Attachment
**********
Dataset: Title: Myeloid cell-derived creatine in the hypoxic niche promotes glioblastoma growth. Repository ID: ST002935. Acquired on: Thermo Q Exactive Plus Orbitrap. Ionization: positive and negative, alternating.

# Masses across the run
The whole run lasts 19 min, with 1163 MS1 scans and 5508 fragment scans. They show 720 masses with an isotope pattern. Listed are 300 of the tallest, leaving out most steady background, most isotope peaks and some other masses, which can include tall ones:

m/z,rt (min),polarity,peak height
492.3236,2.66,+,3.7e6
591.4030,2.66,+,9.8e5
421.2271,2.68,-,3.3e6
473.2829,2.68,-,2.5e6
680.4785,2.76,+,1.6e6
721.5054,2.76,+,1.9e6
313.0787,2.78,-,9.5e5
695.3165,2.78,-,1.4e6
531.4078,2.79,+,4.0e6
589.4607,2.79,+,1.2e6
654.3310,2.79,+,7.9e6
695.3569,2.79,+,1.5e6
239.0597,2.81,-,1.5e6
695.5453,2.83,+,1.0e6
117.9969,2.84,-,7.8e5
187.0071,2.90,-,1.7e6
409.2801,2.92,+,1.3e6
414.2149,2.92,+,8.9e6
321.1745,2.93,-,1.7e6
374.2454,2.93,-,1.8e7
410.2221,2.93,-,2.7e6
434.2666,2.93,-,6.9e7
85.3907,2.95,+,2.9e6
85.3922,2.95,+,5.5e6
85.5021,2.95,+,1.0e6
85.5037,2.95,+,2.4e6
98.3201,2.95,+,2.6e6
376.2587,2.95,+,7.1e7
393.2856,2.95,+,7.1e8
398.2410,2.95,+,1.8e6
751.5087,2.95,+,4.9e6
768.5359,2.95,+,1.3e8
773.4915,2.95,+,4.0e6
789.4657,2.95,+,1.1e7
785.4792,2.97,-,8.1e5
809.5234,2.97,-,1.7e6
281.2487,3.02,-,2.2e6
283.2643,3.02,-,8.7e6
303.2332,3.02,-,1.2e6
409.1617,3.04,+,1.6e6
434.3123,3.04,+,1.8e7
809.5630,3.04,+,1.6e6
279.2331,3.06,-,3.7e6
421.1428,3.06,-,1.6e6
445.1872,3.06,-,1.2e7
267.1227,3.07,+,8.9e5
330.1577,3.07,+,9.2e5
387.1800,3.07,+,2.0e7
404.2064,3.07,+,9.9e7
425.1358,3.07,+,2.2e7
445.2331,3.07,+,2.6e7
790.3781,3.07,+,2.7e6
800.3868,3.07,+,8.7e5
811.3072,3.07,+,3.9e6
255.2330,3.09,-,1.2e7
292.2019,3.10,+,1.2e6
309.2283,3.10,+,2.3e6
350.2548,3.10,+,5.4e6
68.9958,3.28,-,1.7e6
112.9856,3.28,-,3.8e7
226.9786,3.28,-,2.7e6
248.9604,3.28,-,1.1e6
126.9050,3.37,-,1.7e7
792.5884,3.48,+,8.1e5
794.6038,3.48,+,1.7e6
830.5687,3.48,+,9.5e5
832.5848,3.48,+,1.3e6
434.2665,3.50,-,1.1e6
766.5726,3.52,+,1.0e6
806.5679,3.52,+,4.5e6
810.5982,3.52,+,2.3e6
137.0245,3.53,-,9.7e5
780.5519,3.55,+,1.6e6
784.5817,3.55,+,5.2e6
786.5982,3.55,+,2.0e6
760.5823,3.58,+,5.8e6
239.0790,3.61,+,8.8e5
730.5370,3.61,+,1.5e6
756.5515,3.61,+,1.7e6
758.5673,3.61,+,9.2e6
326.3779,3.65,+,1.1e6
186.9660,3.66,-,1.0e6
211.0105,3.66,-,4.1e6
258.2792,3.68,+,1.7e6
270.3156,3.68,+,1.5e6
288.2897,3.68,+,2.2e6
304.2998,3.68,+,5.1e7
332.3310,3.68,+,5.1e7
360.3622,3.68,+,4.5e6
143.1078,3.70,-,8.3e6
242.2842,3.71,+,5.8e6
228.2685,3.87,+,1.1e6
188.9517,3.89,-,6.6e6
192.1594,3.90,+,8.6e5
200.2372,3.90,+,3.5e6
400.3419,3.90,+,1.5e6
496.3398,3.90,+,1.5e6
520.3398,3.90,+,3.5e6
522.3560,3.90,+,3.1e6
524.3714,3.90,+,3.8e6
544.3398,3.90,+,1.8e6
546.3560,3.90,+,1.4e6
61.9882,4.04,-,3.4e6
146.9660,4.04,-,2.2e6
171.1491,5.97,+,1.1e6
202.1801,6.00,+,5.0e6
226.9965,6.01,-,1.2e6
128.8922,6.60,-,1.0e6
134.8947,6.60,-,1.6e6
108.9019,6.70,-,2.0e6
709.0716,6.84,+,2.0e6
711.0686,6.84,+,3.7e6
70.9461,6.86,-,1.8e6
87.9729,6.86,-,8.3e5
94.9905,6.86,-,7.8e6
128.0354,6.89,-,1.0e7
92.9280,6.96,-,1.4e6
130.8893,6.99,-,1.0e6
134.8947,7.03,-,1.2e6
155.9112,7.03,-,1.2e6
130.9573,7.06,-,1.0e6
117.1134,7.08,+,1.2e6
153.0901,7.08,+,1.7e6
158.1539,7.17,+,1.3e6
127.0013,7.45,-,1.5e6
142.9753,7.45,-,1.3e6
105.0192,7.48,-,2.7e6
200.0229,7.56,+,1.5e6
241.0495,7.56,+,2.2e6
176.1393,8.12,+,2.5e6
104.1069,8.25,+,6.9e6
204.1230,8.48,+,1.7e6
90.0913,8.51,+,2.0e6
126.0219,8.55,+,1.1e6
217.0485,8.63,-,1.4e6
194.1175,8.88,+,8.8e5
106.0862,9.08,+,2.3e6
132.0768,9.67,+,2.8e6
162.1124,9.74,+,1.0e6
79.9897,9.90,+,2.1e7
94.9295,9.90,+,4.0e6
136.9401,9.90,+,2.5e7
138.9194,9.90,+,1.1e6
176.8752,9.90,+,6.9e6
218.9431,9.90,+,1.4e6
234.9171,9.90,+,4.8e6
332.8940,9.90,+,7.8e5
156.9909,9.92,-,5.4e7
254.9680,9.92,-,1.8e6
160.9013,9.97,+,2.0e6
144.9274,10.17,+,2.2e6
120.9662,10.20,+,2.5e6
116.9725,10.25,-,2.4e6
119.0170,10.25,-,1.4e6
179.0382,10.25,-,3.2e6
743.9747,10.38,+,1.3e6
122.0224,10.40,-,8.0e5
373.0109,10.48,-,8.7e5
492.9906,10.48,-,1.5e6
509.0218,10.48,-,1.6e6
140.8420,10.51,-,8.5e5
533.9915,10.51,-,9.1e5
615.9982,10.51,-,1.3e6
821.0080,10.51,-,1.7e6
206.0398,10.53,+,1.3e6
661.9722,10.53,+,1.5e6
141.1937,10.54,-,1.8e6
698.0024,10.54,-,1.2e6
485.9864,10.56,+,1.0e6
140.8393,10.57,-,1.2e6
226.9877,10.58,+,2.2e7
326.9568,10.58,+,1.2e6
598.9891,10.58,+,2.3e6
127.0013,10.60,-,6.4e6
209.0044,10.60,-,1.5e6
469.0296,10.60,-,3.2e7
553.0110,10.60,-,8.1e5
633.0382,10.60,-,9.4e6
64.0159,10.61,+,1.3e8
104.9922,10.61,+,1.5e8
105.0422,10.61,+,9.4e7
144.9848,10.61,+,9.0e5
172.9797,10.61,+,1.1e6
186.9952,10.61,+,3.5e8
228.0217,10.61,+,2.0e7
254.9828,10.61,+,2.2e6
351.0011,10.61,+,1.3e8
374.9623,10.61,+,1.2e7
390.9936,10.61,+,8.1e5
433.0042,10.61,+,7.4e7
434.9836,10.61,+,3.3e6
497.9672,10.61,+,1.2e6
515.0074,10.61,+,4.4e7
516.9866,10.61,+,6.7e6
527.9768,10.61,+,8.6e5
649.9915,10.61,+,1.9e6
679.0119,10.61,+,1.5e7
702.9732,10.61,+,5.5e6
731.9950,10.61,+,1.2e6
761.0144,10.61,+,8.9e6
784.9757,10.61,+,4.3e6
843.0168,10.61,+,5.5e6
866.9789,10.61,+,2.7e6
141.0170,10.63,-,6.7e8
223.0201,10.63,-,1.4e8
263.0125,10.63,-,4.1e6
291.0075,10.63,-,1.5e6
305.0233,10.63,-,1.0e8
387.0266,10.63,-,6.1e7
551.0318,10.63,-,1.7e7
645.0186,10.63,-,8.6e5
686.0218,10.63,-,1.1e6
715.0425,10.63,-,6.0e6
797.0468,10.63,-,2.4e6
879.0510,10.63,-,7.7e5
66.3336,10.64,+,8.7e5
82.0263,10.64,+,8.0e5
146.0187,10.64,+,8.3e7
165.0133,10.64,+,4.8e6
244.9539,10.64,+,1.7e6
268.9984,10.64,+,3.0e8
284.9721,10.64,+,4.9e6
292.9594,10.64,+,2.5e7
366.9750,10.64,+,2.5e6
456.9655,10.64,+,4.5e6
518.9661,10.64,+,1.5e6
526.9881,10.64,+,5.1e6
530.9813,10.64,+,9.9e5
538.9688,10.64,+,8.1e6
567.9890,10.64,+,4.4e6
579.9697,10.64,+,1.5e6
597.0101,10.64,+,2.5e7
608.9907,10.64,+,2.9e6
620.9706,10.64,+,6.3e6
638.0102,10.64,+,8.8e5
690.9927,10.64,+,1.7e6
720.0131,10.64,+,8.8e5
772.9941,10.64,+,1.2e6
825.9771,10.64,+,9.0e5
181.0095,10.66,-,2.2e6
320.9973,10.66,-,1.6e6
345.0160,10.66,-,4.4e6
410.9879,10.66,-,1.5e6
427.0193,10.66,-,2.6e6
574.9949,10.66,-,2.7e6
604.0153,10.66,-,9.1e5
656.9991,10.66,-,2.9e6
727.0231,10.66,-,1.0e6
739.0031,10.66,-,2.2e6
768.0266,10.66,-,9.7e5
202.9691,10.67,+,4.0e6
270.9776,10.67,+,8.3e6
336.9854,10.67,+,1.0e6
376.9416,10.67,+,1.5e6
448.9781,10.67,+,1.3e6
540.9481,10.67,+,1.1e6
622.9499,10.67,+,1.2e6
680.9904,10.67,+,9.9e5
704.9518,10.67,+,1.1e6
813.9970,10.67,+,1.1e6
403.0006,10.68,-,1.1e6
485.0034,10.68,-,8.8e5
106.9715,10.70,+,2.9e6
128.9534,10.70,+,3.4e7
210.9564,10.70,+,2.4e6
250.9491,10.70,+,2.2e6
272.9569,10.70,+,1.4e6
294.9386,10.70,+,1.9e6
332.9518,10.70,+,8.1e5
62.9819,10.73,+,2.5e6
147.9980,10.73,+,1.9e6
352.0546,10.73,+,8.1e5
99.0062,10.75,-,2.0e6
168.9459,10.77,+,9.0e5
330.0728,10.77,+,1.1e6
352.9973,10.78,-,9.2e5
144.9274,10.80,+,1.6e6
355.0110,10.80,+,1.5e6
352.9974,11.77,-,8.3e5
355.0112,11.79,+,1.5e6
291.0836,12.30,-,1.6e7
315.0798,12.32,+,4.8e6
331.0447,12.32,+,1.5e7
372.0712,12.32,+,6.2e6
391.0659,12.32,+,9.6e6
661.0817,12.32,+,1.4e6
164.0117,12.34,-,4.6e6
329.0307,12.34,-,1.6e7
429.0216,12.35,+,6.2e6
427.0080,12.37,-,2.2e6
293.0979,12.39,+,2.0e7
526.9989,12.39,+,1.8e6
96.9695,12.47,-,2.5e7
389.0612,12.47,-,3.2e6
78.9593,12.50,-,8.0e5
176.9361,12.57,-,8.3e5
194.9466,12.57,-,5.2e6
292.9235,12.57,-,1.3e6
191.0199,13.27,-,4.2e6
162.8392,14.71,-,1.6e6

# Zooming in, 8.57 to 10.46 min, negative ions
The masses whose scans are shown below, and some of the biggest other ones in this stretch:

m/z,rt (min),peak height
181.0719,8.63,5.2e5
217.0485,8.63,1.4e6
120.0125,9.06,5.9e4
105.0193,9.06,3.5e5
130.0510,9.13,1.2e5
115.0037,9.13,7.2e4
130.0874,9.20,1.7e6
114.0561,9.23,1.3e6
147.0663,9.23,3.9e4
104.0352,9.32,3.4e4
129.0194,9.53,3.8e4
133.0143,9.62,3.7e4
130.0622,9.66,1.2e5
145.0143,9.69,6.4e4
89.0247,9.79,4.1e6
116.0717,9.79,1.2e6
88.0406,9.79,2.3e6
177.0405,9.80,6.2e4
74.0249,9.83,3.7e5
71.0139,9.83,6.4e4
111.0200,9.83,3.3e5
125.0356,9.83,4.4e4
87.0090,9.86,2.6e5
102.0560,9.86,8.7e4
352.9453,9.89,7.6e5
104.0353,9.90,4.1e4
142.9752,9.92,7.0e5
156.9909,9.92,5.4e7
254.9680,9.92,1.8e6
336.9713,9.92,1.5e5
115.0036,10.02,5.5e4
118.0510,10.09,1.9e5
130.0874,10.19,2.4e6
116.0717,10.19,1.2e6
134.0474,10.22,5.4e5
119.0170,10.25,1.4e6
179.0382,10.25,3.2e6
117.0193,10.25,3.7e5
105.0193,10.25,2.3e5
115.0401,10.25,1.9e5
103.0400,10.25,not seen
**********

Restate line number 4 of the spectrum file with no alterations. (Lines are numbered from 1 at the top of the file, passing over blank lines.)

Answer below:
m/z,rt (min),polarity,peak height